prior to its incorporation into the cell wall (26, 47). The pro-
tein-lipid II complex is processed by penicillin binding pro-
teins, which results in the incorporation of the CWS protein
into the mature cell wall (48). Despite the great deal known
about the biochemical and mechanistic aspects of cell wall
synthesis and sorting, details of the spatio-temporal coordina-
tion of cell wall synthesis, sorting, and secretion are unclear.
Nevertheless, a close association linking these separate pro-
cesses appears to be critical, because CWS proteins become
properly exposed on the surface of the bacteria only after their
sortase-mediated incorporation into the cell wall (25).
Enterococcus faecalis commonly causes urinary tract infec-
tions, endocarditis, intra-abdominal infections, and bactere-
mia, and it relies on CWS proteins, including Esp, aggregation
substance (AS), and pili, to cause disease (18, 27, 39, 42).
While these studies demonstrate the importance of cell wall
proteins in E. faecalis pathogenesis, the basic mechanisms by
* Corresponding authors. Mailing address: Department of Molecu-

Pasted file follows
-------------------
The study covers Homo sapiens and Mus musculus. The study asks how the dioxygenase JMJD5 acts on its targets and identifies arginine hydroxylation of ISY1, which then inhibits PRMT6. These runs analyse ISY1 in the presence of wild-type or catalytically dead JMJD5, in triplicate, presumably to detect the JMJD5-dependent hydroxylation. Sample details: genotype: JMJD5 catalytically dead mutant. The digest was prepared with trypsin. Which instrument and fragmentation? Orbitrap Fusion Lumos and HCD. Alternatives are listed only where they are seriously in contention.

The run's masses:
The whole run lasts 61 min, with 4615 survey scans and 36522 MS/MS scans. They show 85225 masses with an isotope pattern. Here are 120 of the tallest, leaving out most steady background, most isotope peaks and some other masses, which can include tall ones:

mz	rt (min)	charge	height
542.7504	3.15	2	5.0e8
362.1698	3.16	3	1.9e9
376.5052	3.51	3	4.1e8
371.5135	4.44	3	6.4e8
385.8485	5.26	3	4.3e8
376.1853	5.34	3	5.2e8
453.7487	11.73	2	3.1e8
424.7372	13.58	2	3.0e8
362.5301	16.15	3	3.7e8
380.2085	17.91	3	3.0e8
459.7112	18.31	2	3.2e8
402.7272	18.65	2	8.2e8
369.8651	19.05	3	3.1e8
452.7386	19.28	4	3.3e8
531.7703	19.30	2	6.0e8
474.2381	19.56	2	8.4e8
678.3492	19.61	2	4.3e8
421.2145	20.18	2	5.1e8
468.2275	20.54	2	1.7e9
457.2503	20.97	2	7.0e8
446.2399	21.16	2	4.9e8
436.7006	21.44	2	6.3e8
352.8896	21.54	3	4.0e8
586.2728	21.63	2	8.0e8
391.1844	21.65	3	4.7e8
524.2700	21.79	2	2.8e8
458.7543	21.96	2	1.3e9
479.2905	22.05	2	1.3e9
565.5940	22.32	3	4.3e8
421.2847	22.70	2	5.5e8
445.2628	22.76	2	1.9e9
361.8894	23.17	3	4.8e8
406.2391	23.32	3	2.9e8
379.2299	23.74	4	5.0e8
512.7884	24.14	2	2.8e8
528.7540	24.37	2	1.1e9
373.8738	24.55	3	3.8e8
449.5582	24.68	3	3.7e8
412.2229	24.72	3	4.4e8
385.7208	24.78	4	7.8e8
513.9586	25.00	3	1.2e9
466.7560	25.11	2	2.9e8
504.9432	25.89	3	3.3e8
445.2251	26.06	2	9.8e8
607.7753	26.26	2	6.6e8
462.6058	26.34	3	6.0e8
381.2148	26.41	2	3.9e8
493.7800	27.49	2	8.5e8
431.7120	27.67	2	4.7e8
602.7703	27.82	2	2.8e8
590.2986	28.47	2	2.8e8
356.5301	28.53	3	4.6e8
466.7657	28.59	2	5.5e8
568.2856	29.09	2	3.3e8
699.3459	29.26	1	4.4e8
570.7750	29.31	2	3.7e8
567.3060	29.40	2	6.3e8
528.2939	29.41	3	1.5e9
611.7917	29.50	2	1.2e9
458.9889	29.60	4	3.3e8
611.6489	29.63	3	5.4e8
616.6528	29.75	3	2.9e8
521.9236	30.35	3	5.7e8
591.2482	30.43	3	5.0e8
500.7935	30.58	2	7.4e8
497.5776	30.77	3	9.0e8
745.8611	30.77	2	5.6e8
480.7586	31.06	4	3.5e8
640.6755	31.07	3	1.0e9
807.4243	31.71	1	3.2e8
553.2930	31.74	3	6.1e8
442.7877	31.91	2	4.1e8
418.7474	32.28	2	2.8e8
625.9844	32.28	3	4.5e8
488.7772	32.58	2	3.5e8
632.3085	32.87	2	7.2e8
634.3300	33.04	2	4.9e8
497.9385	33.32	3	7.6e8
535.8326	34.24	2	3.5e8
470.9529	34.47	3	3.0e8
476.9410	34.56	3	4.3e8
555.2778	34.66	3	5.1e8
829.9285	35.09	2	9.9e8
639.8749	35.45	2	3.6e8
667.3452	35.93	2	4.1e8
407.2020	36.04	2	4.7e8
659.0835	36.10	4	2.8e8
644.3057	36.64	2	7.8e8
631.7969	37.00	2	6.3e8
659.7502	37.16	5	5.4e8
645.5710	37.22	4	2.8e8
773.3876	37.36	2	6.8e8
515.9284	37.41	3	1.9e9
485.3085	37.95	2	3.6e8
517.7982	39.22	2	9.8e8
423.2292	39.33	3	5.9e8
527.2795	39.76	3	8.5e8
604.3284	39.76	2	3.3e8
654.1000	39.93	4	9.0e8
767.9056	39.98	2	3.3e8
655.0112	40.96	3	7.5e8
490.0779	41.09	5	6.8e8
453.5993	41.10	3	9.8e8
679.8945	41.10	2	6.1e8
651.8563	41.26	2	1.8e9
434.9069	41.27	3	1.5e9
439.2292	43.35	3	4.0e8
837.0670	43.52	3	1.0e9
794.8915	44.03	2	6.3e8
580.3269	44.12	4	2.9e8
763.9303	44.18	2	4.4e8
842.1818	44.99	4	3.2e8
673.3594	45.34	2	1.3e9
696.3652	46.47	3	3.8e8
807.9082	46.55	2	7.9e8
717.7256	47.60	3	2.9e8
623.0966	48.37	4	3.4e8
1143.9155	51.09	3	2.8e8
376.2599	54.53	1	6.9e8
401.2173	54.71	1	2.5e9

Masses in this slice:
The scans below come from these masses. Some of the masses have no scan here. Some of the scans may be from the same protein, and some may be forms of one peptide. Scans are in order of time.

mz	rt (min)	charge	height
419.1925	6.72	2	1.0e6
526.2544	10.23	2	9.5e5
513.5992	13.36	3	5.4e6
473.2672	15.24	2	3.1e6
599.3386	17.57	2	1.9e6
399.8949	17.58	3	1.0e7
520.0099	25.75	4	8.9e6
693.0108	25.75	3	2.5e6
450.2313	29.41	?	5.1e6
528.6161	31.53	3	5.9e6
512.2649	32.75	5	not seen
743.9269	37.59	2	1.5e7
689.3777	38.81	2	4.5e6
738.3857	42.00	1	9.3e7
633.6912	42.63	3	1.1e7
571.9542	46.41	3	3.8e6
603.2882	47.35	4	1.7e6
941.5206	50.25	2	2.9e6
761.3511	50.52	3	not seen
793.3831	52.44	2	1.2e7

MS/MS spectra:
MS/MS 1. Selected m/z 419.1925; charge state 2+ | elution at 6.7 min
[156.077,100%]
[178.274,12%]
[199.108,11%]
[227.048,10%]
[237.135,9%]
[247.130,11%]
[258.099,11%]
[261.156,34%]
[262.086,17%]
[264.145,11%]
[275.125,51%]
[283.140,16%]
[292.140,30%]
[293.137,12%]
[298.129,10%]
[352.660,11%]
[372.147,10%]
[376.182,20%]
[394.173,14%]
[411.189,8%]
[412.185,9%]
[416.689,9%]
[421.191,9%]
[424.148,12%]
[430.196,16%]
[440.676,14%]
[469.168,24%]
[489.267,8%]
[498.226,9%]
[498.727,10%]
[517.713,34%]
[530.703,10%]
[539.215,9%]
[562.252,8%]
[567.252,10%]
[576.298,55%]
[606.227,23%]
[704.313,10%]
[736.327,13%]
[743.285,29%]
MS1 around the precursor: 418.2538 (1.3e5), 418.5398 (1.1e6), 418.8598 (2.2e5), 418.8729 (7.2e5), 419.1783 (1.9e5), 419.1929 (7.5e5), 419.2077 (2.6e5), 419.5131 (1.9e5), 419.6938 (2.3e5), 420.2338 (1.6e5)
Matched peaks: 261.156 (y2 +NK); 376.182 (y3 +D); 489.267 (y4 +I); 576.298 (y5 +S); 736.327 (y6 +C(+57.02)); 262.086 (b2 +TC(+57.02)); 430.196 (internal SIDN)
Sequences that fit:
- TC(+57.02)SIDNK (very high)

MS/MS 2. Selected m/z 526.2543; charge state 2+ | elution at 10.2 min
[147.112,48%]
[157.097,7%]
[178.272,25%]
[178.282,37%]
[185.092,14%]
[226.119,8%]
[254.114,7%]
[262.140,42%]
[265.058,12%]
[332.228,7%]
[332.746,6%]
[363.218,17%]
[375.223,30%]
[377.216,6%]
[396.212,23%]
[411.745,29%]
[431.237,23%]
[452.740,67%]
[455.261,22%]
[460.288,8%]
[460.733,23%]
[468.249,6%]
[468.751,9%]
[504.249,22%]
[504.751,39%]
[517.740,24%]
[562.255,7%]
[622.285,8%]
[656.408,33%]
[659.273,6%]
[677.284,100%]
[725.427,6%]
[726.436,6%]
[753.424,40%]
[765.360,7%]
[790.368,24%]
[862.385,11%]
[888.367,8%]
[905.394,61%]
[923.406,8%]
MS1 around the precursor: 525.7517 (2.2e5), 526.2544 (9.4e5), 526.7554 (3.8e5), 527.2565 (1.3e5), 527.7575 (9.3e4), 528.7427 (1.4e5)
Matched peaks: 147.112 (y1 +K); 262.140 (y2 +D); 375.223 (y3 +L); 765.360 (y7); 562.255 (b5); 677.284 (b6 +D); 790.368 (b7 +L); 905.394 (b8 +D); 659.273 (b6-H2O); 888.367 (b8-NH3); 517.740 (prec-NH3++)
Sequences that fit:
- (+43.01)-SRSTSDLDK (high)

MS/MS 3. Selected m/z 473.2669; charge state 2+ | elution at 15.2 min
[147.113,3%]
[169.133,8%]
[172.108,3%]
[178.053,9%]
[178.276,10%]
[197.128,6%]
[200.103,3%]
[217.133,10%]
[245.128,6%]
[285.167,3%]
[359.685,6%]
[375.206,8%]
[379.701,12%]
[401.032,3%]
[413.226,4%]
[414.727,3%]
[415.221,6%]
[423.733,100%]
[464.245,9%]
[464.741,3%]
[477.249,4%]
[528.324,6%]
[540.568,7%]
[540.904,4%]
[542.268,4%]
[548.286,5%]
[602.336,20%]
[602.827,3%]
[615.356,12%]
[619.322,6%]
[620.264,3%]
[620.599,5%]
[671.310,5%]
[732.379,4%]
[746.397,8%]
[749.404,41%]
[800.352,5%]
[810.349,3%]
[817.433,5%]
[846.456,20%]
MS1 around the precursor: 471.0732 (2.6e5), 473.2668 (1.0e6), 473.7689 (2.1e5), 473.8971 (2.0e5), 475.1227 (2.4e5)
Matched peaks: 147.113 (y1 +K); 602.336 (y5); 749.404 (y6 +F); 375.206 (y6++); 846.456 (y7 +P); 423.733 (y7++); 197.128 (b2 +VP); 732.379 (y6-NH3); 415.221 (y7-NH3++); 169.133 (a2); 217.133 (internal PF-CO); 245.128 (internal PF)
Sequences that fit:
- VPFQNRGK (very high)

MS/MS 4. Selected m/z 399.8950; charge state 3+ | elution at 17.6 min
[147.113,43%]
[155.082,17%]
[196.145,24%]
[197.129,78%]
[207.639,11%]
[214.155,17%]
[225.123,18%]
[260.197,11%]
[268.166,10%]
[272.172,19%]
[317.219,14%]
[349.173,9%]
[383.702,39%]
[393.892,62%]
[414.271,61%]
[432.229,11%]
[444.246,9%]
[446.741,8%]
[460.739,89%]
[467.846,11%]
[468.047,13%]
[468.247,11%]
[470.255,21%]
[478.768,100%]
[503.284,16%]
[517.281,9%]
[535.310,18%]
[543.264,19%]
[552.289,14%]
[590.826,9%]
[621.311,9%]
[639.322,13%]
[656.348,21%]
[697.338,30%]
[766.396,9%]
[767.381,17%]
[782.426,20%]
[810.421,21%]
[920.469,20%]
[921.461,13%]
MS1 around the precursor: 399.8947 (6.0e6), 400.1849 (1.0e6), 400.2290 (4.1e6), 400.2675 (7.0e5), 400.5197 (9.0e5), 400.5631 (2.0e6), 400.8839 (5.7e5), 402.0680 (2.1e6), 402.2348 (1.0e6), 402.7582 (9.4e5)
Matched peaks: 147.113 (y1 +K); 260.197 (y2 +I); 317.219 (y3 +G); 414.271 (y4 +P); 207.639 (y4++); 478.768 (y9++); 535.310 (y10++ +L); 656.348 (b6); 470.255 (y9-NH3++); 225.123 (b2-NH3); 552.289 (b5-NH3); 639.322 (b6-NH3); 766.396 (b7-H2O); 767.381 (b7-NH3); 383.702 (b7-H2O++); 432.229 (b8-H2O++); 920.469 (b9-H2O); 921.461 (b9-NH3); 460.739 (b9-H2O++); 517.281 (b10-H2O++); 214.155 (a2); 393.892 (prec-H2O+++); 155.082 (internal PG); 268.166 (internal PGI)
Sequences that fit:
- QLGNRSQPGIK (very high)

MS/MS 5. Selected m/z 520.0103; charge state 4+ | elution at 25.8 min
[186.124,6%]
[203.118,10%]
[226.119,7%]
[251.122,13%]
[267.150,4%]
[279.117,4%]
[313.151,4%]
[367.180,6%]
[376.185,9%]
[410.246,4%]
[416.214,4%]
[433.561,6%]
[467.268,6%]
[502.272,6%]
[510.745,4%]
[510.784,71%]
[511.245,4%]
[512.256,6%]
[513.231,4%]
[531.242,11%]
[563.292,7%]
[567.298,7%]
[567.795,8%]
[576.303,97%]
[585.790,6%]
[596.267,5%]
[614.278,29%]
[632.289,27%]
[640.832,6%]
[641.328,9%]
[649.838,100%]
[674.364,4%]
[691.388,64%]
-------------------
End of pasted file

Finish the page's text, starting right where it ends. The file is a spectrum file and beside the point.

lar Microbiology, Washington University School of Medicine, 660 S.
Euclid Ave., Campus Box 8230, Saint Louis, MO 63110-1093. Phone:
(314) 362-6772. Fax: (314) 362-1998. E-mail for Michael G. Caparon:
email@example.com. E-mail for Scott J. Hultgren: hultgren
† Supplemental material for this article is available at http://jb.asm
‡ K.A.K. and A.L.K. contributed equally to this work.
§ Present address: Department of Allergy and Immunology, Wash-
ington University School of Medicine, St. Louis, MO 63110.
¶ Present address: Department of Infectious Diseases, St. Jude Chil-
dren’s Research Hospital, Memphis, TN 38105.
?Published ahead of print on 13 March 2009.
which these proteins are localized to the cell surface or se-
creted remains unclear. We show here that secretion, protein
trafficking, and cell wall processing are colocalized at single